Spring appears to have sprung on the Silver Coast. Yellow flowers carpet the fields, Óbidos castle is bathed in light and sunbeams weave through the valley like spotlights at a movie premiere. That was yesterday. Today it is raining. It’s got to be spring.
I shall not, however, be discussing this with any of the parents I meet on the school run. Or any other local person I bump into today. I have made that mistake before and know the consequences. That quick flash of pity in their eyes, the glance away as they consider how best to respond and then the awkward, fumbled reply which confirms that weather was not a thing they had considered thinking about at all. But they’ll try anyway, because they are big hearted people and I obviously have nothing more interesting to say.
We get some pretty crazy weather round here in the winter. Winds that will knock you off your feet, massive waves, rain so heavy the day turns to night. Of course we want to talk about it. I just don’t do it with a Portuguese person anymore. They know what the weather’s like. They’re standing in the same place as I am. Weather only gets a look in on conversation when flood waters are cascading down the main road. Then, and only then, might they mention that it is wetter than usual this year.
Fortunately the Portuguese equivalent of the Met Office publishes a severe weather warning chart that unites those of us who think the weather is a perfectly acceptable topic of conversation among consenting adults. It goes from a benign green (pah, not worth talking about) to a dramatic red (quick, get the kids in the car – we may need to evacuate).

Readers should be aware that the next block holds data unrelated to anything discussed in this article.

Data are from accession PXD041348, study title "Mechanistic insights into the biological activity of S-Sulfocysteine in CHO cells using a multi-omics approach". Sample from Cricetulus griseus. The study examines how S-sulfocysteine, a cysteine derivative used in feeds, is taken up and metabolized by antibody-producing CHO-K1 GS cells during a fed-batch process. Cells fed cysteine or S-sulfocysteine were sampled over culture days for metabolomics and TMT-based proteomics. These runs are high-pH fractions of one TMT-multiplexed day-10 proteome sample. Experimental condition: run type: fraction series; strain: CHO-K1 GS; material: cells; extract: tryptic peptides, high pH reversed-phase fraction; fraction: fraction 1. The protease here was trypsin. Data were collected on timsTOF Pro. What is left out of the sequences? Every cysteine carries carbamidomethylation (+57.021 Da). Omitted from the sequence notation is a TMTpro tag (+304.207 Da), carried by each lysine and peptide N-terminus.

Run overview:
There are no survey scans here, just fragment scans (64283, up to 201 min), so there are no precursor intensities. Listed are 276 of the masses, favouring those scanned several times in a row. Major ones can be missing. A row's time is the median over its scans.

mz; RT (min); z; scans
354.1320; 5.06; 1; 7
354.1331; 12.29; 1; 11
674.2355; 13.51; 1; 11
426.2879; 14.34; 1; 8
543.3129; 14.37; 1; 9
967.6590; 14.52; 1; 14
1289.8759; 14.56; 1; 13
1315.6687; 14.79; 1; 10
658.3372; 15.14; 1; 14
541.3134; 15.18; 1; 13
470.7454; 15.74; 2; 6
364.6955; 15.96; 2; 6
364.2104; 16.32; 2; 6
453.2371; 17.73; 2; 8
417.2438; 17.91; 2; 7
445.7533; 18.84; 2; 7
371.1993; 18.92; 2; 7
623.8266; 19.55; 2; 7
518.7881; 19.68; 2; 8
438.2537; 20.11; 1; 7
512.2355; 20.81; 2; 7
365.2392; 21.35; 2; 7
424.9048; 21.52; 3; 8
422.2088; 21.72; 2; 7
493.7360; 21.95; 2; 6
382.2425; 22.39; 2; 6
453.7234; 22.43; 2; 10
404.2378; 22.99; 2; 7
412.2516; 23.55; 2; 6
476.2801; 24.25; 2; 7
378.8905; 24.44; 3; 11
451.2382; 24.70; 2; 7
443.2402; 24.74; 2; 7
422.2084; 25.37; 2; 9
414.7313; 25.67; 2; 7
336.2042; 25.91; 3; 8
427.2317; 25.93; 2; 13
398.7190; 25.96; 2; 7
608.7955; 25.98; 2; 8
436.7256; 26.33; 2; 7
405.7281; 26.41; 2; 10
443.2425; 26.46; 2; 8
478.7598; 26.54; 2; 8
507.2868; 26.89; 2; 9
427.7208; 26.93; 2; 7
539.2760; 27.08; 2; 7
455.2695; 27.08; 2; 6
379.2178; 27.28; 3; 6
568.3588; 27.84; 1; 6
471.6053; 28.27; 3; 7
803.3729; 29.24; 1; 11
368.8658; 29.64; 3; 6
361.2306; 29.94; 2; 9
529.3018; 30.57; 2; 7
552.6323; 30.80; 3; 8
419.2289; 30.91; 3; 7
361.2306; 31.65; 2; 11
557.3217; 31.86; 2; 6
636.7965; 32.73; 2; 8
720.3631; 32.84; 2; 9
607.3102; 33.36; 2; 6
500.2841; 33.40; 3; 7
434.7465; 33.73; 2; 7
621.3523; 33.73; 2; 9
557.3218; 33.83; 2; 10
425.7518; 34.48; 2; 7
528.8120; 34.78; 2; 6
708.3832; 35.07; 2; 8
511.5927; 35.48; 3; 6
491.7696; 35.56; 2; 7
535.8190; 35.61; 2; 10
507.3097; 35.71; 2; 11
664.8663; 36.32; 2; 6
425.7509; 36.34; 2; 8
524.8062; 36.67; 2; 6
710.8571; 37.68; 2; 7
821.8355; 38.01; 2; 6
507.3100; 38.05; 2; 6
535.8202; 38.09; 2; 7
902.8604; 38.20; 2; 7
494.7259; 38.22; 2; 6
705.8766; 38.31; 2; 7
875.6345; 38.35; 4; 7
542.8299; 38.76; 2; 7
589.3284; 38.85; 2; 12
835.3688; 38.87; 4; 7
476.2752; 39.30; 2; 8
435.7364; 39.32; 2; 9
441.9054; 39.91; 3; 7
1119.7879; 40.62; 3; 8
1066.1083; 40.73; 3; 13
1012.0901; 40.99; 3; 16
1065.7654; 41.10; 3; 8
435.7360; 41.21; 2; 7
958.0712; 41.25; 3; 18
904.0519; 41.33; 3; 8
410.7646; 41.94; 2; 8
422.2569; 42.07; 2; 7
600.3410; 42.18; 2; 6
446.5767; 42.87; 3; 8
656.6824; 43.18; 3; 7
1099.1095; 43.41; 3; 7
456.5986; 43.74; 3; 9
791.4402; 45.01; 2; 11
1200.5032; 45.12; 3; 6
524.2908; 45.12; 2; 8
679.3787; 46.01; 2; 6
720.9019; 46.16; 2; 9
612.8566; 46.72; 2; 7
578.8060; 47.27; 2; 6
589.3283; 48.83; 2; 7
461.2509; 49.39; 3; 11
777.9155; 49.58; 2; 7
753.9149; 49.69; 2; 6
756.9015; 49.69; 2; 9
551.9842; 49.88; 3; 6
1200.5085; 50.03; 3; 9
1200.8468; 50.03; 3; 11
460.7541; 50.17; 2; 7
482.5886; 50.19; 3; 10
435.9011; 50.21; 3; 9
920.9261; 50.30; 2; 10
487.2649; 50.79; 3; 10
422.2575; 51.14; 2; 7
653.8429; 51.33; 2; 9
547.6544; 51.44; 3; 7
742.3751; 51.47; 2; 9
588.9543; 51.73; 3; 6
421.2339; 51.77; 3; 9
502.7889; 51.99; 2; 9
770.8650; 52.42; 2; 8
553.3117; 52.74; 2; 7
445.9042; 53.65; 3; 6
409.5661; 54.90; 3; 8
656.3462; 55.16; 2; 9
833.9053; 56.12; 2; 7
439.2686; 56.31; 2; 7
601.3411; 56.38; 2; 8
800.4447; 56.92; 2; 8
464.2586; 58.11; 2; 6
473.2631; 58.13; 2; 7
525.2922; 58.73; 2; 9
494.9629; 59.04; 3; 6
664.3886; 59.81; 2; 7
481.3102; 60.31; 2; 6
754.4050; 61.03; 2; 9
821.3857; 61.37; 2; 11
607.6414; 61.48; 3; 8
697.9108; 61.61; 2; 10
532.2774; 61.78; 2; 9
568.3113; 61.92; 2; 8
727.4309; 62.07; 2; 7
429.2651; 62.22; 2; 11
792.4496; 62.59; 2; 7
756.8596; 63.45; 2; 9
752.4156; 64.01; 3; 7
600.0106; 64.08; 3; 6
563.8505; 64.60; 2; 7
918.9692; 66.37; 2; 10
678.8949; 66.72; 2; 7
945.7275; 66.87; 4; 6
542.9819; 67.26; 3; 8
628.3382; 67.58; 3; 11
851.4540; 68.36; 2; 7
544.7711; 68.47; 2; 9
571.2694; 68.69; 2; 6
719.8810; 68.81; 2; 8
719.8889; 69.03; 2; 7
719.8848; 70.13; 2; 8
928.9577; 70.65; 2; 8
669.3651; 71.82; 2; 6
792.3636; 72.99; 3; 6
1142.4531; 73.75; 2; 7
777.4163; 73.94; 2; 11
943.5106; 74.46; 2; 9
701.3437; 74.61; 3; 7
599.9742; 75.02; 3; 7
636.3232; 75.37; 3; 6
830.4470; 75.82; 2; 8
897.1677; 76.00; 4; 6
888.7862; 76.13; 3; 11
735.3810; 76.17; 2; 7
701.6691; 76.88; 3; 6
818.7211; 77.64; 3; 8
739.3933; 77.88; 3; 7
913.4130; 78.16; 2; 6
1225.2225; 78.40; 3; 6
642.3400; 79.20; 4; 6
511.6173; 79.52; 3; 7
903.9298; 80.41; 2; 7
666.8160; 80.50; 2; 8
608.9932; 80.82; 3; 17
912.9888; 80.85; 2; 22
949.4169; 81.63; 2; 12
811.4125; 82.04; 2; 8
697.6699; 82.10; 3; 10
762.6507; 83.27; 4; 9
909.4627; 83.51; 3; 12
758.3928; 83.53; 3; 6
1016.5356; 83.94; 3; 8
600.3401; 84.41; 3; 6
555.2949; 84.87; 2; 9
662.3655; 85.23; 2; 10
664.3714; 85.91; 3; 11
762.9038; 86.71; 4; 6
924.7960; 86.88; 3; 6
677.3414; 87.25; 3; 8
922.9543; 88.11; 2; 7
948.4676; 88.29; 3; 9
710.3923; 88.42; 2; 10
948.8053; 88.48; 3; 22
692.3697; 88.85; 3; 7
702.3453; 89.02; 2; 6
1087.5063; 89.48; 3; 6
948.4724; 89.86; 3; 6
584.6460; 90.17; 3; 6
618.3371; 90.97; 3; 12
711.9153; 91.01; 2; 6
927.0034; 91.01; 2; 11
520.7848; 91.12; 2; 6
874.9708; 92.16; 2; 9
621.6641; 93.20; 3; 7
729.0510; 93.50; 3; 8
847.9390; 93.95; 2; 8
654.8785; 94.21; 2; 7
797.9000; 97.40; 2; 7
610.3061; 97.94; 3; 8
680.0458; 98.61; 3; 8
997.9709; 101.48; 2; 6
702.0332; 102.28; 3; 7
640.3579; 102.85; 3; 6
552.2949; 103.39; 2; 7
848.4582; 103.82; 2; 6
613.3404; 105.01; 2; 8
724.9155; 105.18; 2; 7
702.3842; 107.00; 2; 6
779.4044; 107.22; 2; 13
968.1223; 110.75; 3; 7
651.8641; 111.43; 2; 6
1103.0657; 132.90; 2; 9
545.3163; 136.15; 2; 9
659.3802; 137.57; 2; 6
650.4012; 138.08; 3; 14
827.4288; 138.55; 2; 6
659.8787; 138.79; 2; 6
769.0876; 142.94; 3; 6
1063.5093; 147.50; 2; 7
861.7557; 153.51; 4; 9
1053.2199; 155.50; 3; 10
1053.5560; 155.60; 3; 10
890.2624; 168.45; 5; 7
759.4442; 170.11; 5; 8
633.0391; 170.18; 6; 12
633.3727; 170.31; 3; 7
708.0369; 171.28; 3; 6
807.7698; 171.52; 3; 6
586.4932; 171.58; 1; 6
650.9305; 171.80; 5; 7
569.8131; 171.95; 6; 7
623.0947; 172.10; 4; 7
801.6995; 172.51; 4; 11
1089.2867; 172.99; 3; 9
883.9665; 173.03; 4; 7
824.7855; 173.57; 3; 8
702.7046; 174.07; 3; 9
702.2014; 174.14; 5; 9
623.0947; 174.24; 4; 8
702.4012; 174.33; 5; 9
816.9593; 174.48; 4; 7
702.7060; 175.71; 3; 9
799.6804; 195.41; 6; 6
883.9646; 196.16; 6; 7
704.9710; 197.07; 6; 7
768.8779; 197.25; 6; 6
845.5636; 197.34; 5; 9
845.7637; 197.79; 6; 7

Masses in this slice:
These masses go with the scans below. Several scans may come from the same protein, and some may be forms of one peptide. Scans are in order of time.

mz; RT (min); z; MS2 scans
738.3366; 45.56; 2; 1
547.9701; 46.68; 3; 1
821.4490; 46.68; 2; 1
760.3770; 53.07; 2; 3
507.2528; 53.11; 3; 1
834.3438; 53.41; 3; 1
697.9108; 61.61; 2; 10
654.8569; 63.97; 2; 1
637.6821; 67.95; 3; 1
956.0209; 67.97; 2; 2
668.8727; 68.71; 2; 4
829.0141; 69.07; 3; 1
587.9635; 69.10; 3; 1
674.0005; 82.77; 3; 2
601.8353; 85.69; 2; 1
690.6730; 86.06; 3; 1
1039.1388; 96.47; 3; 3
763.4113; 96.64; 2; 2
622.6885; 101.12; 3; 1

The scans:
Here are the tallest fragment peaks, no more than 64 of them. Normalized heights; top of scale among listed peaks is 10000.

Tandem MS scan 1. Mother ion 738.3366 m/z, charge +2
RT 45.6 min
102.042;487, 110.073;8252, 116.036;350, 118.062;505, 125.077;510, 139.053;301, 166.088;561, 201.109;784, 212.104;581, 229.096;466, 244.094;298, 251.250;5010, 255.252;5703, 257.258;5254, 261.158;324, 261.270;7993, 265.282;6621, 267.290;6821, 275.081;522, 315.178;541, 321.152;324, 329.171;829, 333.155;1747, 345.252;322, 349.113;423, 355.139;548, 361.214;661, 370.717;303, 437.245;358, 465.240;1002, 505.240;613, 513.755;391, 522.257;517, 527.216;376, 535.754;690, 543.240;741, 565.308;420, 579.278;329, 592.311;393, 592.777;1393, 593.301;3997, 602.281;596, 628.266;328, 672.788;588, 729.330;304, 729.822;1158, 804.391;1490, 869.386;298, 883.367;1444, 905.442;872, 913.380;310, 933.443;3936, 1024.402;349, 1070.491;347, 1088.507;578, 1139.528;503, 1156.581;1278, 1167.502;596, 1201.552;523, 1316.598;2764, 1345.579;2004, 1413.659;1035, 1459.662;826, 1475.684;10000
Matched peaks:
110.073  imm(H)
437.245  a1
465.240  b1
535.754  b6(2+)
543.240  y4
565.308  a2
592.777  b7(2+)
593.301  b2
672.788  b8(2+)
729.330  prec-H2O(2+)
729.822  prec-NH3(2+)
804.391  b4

When this chart turns yellow the excitement starts to build. It gets posted on social media. Talked about by groups of weather-conscious expats. It doesn’t matter what it’s for. It could be floods, winds, waves, snow or the apocalypse. Who cares. What matters is that it is yellow. Yellow is second on the danger scale. Time to think about getting in vital supplies and boarding up the house. I admit to enjoying these times of drama, the anticipation of being gripped and shaken in the teeth of a raw and unforgiving nature. When it’s over I feel vaguely disappointed that it passed us by and left the house still standing.
But now that spring is coming it’s the end of all that excitement. The snow will go first, followed soon after by the waves, the floods and the gale-force winds. If the chart hits yellow or red in the next six months it will be for forest fires (another subject altogether) or the risk of sunburn. If it’s sunburn I’ll have something to talk about in the mornings. Everyone loves a good affliction. Top it off with a few other choice ailments and injuries and you’ll be talking for hours. Even in Portugal.